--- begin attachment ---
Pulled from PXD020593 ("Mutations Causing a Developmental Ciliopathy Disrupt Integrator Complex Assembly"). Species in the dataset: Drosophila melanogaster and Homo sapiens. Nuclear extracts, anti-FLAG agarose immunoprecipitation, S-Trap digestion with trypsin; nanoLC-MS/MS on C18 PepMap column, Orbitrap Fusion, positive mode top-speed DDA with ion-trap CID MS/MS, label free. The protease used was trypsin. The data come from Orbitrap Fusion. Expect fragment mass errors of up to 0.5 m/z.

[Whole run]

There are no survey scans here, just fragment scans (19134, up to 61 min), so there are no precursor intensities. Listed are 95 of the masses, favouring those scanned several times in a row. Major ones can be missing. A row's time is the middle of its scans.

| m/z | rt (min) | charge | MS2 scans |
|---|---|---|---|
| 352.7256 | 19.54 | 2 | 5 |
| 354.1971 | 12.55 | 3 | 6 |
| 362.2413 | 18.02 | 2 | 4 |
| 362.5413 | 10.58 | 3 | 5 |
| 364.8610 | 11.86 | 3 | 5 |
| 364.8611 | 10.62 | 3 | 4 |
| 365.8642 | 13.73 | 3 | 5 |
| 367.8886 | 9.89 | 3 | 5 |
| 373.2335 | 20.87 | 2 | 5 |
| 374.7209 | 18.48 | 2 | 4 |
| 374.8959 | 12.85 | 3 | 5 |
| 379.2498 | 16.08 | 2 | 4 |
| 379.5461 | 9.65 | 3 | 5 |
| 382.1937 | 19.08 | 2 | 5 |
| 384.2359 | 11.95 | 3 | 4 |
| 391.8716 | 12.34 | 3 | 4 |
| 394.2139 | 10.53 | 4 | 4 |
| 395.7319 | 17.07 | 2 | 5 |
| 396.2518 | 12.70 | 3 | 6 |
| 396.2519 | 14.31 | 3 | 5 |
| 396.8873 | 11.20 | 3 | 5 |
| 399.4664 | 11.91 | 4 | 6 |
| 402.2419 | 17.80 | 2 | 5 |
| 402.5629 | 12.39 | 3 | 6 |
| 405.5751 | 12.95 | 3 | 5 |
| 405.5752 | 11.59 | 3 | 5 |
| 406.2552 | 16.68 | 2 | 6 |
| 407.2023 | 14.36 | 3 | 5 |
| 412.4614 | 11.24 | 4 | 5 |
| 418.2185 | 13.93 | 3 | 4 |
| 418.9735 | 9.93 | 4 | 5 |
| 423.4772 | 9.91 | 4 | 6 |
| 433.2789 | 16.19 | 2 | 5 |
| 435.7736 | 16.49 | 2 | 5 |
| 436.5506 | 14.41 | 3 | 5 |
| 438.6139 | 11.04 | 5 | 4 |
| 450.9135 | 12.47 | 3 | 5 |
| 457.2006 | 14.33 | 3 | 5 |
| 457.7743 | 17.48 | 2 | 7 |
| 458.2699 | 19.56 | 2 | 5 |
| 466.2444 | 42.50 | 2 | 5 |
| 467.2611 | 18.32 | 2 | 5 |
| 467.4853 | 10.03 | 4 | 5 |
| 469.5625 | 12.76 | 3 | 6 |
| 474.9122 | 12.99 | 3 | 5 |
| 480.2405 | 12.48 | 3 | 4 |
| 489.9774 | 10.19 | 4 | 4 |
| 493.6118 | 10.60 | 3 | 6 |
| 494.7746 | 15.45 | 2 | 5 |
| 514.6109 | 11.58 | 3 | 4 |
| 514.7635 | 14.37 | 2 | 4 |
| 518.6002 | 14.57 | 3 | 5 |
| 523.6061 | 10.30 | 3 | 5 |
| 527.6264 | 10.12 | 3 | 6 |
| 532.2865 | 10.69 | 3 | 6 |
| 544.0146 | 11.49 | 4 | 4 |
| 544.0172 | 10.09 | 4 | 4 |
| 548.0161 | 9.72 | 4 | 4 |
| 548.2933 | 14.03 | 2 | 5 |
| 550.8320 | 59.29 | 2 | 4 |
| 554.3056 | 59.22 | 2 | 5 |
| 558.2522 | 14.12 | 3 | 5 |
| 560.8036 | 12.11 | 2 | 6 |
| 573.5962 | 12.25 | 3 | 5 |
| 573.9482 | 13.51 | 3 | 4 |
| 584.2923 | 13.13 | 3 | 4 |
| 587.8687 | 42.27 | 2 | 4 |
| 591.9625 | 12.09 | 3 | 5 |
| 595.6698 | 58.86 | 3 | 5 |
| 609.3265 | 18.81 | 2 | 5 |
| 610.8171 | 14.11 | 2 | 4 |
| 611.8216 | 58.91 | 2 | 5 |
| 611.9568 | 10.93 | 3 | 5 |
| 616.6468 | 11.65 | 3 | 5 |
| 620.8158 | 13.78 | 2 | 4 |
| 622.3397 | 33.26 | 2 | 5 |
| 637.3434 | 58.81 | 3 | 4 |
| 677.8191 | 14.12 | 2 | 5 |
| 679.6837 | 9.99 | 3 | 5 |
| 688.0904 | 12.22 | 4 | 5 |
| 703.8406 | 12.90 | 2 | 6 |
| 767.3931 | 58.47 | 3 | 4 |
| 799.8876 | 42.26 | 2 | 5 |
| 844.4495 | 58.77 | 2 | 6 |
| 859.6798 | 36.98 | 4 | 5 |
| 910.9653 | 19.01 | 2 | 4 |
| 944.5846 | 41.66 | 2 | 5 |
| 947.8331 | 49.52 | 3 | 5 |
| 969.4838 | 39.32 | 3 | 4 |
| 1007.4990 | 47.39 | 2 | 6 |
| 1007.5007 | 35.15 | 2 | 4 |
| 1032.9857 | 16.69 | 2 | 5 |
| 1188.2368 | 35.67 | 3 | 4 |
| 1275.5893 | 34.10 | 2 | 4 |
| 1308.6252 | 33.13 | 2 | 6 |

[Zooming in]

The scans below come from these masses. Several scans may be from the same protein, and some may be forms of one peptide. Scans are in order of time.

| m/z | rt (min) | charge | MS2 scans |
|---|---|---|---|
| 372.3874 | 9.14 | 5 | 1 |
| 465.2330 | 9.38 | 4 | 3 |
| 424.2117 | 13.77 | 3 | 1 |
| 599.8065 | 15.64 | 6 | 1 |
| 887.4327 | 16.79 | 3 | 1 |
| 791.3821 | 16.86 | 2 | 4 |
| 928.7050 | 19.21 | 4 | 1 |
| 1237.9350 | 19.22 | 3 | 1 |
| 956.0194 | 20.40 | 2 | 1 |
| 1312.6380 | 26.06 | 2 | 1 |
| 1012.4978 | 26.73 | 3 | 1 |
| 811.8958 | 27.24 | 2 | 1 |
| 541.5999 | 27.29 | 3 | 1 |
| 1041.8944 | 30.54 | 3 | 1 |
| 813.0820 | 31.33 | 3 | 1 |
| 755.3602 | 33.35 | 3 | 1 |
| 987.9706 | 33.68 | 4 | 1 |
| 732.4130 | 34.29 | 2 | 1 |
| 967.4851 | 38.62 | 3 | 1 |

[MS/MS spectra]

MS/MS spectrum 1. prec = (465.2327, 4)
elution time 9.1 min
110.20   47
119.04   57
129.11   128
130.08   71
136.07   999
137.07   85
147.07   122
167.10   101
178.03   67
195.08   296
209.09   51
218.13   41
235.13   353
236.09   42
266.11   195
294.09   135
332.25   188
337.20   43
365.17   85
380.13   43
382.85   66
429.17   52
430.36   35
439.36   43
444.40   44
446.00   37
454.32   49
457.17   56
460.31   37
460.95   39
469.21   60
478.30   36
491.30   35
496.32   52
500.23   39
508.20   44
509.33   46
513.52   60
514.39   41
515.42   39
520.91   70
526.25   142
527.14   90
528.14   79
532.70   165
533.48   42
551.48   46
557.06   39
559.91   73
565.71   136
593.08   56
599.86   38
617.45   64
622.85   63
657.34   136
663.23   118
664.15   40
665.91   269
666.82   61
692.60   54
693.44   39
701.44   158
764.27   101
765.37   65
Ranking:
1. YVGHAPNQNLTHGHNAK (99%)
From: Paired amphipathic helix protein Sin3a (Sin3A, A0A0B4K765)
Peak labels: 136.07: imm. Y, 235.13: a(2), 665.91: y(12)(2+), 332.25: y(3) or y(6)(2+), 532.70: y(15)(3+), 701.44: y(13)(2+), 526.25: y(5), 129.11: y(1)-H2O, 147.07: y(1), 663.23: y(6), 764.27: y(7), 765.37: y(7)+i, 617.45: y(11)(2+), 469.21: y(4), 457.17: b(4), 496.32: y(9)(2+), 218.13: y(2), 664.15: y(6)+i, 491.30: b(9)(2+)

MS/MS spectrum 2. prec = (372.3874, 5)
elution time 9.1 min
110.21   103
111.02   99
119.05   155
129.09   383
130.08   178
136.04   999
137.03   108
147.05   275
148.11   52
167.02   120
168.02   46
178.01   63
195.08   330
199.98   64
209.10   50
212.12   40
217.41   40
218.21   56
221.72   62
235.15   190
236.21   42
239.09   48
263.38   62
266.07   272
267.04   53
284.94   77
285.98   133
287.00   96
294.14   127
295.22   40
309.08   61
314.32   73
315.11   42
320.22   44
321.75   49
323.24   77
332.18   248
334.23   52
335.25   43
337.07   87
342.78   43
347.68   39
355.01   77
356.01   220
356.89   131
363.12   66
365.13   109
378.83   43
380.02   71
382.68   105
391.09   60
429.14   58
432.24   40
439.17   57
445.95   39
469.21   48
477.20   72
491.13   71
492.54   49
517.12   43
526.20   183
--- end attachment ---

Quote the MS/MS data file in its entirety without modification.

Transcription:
Pulled from PXD020593 ("Mutations Causing a Developmental Ciliopathy Disrupt Integrator Complex Assembly"). Species in the dataset: Drosophila melanogaster and Homo sapiens. Nuclear extracts, anti-FLAG agarose immunoprecipitation, S-Trap digestion with trypsin; nanoLC-MS/MS on C18 PepMap column, Orbitrap Fusion, positive mode top-speed DDA with ion-trap CID MS/MS, label free. The protease used was trypsin. The data come from Orbitrap Fusion. Expect fragment mass errors of up to 0.5 m/z.

[Whole run]

There are no survey scans here, just fragment scans (19134, up to 61 min), so there are no precursor intensities. Listed are 95 of the masses, favouring those scanned several times in a row. Major ones can be missing. A row's time is the middle of its scans.

| m/z | rt (min) | charge | MS2 scans |
|---|---|---|---|
| 352.7256 | 19.54 | 2 | 5 |
| 354.1971 | 12.55 | 3 | 6 |
| 362.2413 | 18.02 | 2 | 4 |
| 362.5413 | 10.58 | 3 | 5 |
| 364.8610 | 11.86 | 3 | 5 |
| 364.8611 | 10.62 | 3 | 4 |
| 365.8642 | 13.73 | 3 | 5 |
| 367.8886 | 9.89 | 3 | 5 |
| 373.2335 | 20.87 | 2 | 5 |
| 374.7209 | 18.48 | 2 | 4 |
| 374.8959 | 12.85 | 3 | 5 |
| 379.2498 | 16.08 | 2 | 4 |
| 379.5461 | 9.65 | 3 | 5 |
| 382.1937 | 19.08 | 2 | 5 |
| 384.2359 | 11.95 | 3 | 4 |
| 391.8716 | 12.34 | 3 | 4 |
| 394.2139 | 10.53 | 4 | 4 |
| 395.7319 | 17.07 | 2 | 5 |
| 396.2518 | 12.70 | 3 | 6 |
| 396.2519 | 14.31 | 3 | 5 |
| 396.8873 | 11.20 | 3 | 5 |
| 399.4664 | 11.91 | 4 | 6 |
| 402.2419 | 17.80 | 2 | 5 |
| 402.5629 | 12.39 | 3 | 6 |
| 405.5751 | 12.95 | 3 | 5 |
| 405.5752 | 11.59 | 3 | 5 |
| 406.2552 | 16.68 | 2 | 6 |
| 407.2023 | 14.36 | 3 | 5 |
| 412.4614 | 11.24 | 4 | 5 |
| 418.2185 | 13.93 | 3 | 4 |
| 418.9735 | 9.93 | 4 | 5 |
| 423.4772 | 9.91 | 4 | 6 |
| 433.2789 | 16.19 | 2 | 5 |
| 435.7736 | 16.49 | 2 | 5 |
| 436.5506 | 14.41 | 3 | 5 |
| 438.6139 | 11.04 | 5 | 4 |
| 450.9135 | 12.47 | 3 | 5 |
| 457.2006 | 14.33 | 3 | 5 |
| 457.7743 | 17.48 | 2 | 7 |
| 458.2699 | 19.56 | 2 | 5 |
| 466.2444 | 42.50 | 2 | 5 |
| 467.2611 | 18.32 | 2 | 5 |
| 467.4853 | 10.03 | 4 | 5 |
| 469.5625 | 12.76 | 3 | 6 |
| 474.9122 | 12.99 | 3 | 5 |
| 480.2405 | 12.48 | 3 | 4 |
| 489.9774 | 10.19 | 4 | 4 |
| 493.6118 | 10.60 | 3 | 6 |
| 494.7746 | 15.45 | 2 | 5 |
| 514.6109 | 11.58 | 3 | 4 |
| 514.7635 | 14.37 | 2 | 4 |
| 518.6002 | 14.57 | 3 | 5 |
| 523.6061 | 10.30 | 3 | 5 |
| 527.6264 | 10.12 | 3 | 6 |
| 532.2865 | 10.69 | 3 | 6 |
| 544.0146 | 11.49 | 4 | 4 |
| 544.0172 | 10.09 | 4 | 4 |
| 548.0161 | 9.72 | 4 | 4 |
| 548.2933 | 14.03 | 2 | 5 |
| 550.8320 | 59.29 | 2 | 4 |
| 554.3056 | 59.22 | 2 | 5 |
| 558.2522 | 14.12 | 3 | 5 |
| 560.8036 | 12.11 | 2 | 6 |
| 573.5962 | 12.25 | 3 | 5 |
| 573.9482 | 13.51 | 3 | 4 |
| 584.2923 | 13.13 | 3 | 4 |
| 587.8687 | 42.27 | 2 | 4 |
| 591.9625 | 12.09 | 3 | 5 |
| 595.6698 | 58.86 | 3 | 5 |
| 609.3265 | 18.81 | 2 | 5 |
| 610.8171 | 14.11 | 2 | 4 |
| 611.8216 | 58.91 | 2 | 5 |
| 611.9568 | 10.93 | 3 | 5 |
| 616.6468 | 11.65 | 3 | 5 |
| 620.8158 | 13.78 | 2 | 4 |
| 622.3397 | 33.26 | 2 | 5 |
| 637.3434 | 58.81 | 3 | 4 |
| 677.8191 | 14.12 | 2 | 5 |
| 679.6837 | 9.99 | 3 | 5 |
| 688.0904 | 12.22 | 4 | 5 |
| 703.8406 | 12.90 | 2 | 6 |
| 767.3931 | 58.47 | 3 | 4 |
| 799.8876 | 42.26 | 2 | 5 |
| 844.4495 | 58.77 | 2 | 6 |
| 859.6798 | 36.98 | 4 | 5 |
| 910.9653 | 19.01 | 2 | 4 |
| 944.5846 | 41.66 | 2 | 5 |
| 947.8331 | 49.52 | 3 | 5 |
| 969.4838 | 39.32 | 3 | 4 |
| 1007.4990 | 47.39 | 2 | 6 |
| 1007.5007 | 35.15 | 2 | 4 |
| 1032.9857 | 16.69 | 2 | 5 |
| 1188.2368 | 35.67 | 3 | 4 |
| 1275.5893 | 34.10 | 2 | 4 |
| 1308.6252 | 33.13 | 2 | 6 |

[Zooming in]

The scans below come from these masses. Several scans may be from the same protein, and some may be forms of one peptide. Scans are in order of time.

| m/z | rt (min) | charge | MS2 scans |
|---|---|---|---|
| 372.3874 | 9.14 | 5 | 1 |
| 465.2330 | 9.38 | 4 | 3 |
| 424.2117 | 13.77 | 3 | 1 |
| 599.8065 | 15.64 | 6 | 1 |
| 887.4327 | 16.79 | 3 | 1 |
| 791.3821 | 16.86 | 2 | 4 |
| 928.7050 | 19.21 | 4 | 1 |
| 1237.9350 | 19.22 | 3 | 1 |
| 956.0194 | 20.40 | 2 | 1 |
| 1312.6380 | 26.06 | 2 | 1 |
| 1012.4978 | 26.73 | 3 | 1 |
| 811.8958 | 27.24 | 2 | 1 |
| 541.5999 | 27.29 | 3 | 1 |
| 1041.8944 | 30.54 | 3 | 1 |
| 813.0820 | 31.33 | 3 | 1 |
| 755.3602 | 33.35 | 3 | 1 |
| 987.9706 | 33.68 | 4 | 1 |
| 732.4130 | 34.29 | 2 | 1 |
| 967.4851 | 38.62 | 3 | 1 |

[MS/MS spectra]

MS/MS spectrum 1. prec = (465.2327, 4)
elution time 9.1 min
110.20   47
119.04   57
129.11   128
130.08   71
136.07   999
137.07   85
147.07   122
167.10   101
178.03   67
195.08   296
209.09   51
218.13   41
235.13   353
236.09   42
266.11   195
294.09   135
332.25   188
337.20   43
365.17   85
380.13   43
382.85   66
429.17   52
430.36   35
439.36   43
444.40   44
446.00   37
454.32   49
457.17   56
460.31   37
460.95   39
469.21   60
478.30   36
491.30   35
496.32   52
500.23   39
508.20   44
509.33   46
513.52   60
514.39   41
515.42   39
520.91   70
526.25   142
527.14   90
528.14   79
532.70   165
533.48   42
551.48   46
557.06   39
559.91   73
565.71   136
593.08   56
599.86   38
617.45   64
622.85   63
657.34   136
663.23   118
664.15   40
665.91   269
666.82   61
692.60   54
693.44   39
701.44   158
764.27   101
765.37   65
Ranking:
1. YVGHAPNQNLTHGHNAK (99%)
From: Paired amphipathic helix protein Sin3a (Sin3A, A0A0B4K765)
Peak labels: 136.07: imm. Y, 235.13: a(2), 665.91: y(12)(2+), 332.25: y(3) or y(6)(2+), 532.70: y(15)(3+), 701.44: y(13)(2+), 526.25: y(5), 129.11: y(1)-H2O, 147.07: y(1), 663.23: y(6), 764.27: y(7), 765.37: y(7)+i, 617.45: y(11)(2+), 469.21: y(4), 457.17: b(4), 496.32: y(9)(2+), 218.13: y(2), 664.15: y(6)+i, 491.30: b(9)(2+)

MS/MS spectrum 2. prec = (372.3874, 5)
elution time 9.1 min
110.21   103
111.02   99
119.05   155
129.09   383
130.08   178
136.04   999
137.03   108
147.05   275
148.11   52
167.02   120
168.02   46
178.01   63
195.08   330
199.98   64
209.10   50
212.12   40
217.41   40
218.21   56
221.72   62
235.15   190
236.21   42
239.09   48
263.38   62
266.07   272
267.04   53
284.94   77
285.98   133
287.00   96
294.14   127
295.22   40
309.08   61
314.32   73
315.11   42
320.22   44
321.75   49
323.24   77
332.18   248
334.23   52
335.25   43
337.07   87
342.78   43
347.68   39
355.01   77
356.01   220
356.89   131
363.12   66
365.13   109
378.83   43
380.02   71
382.68   105
391.09   60
429.14   58
432.24   40
439.17   57
445.95   39
469.21   48
477.20   72
491.13   71
492.54   49
517.12   43
526.20   183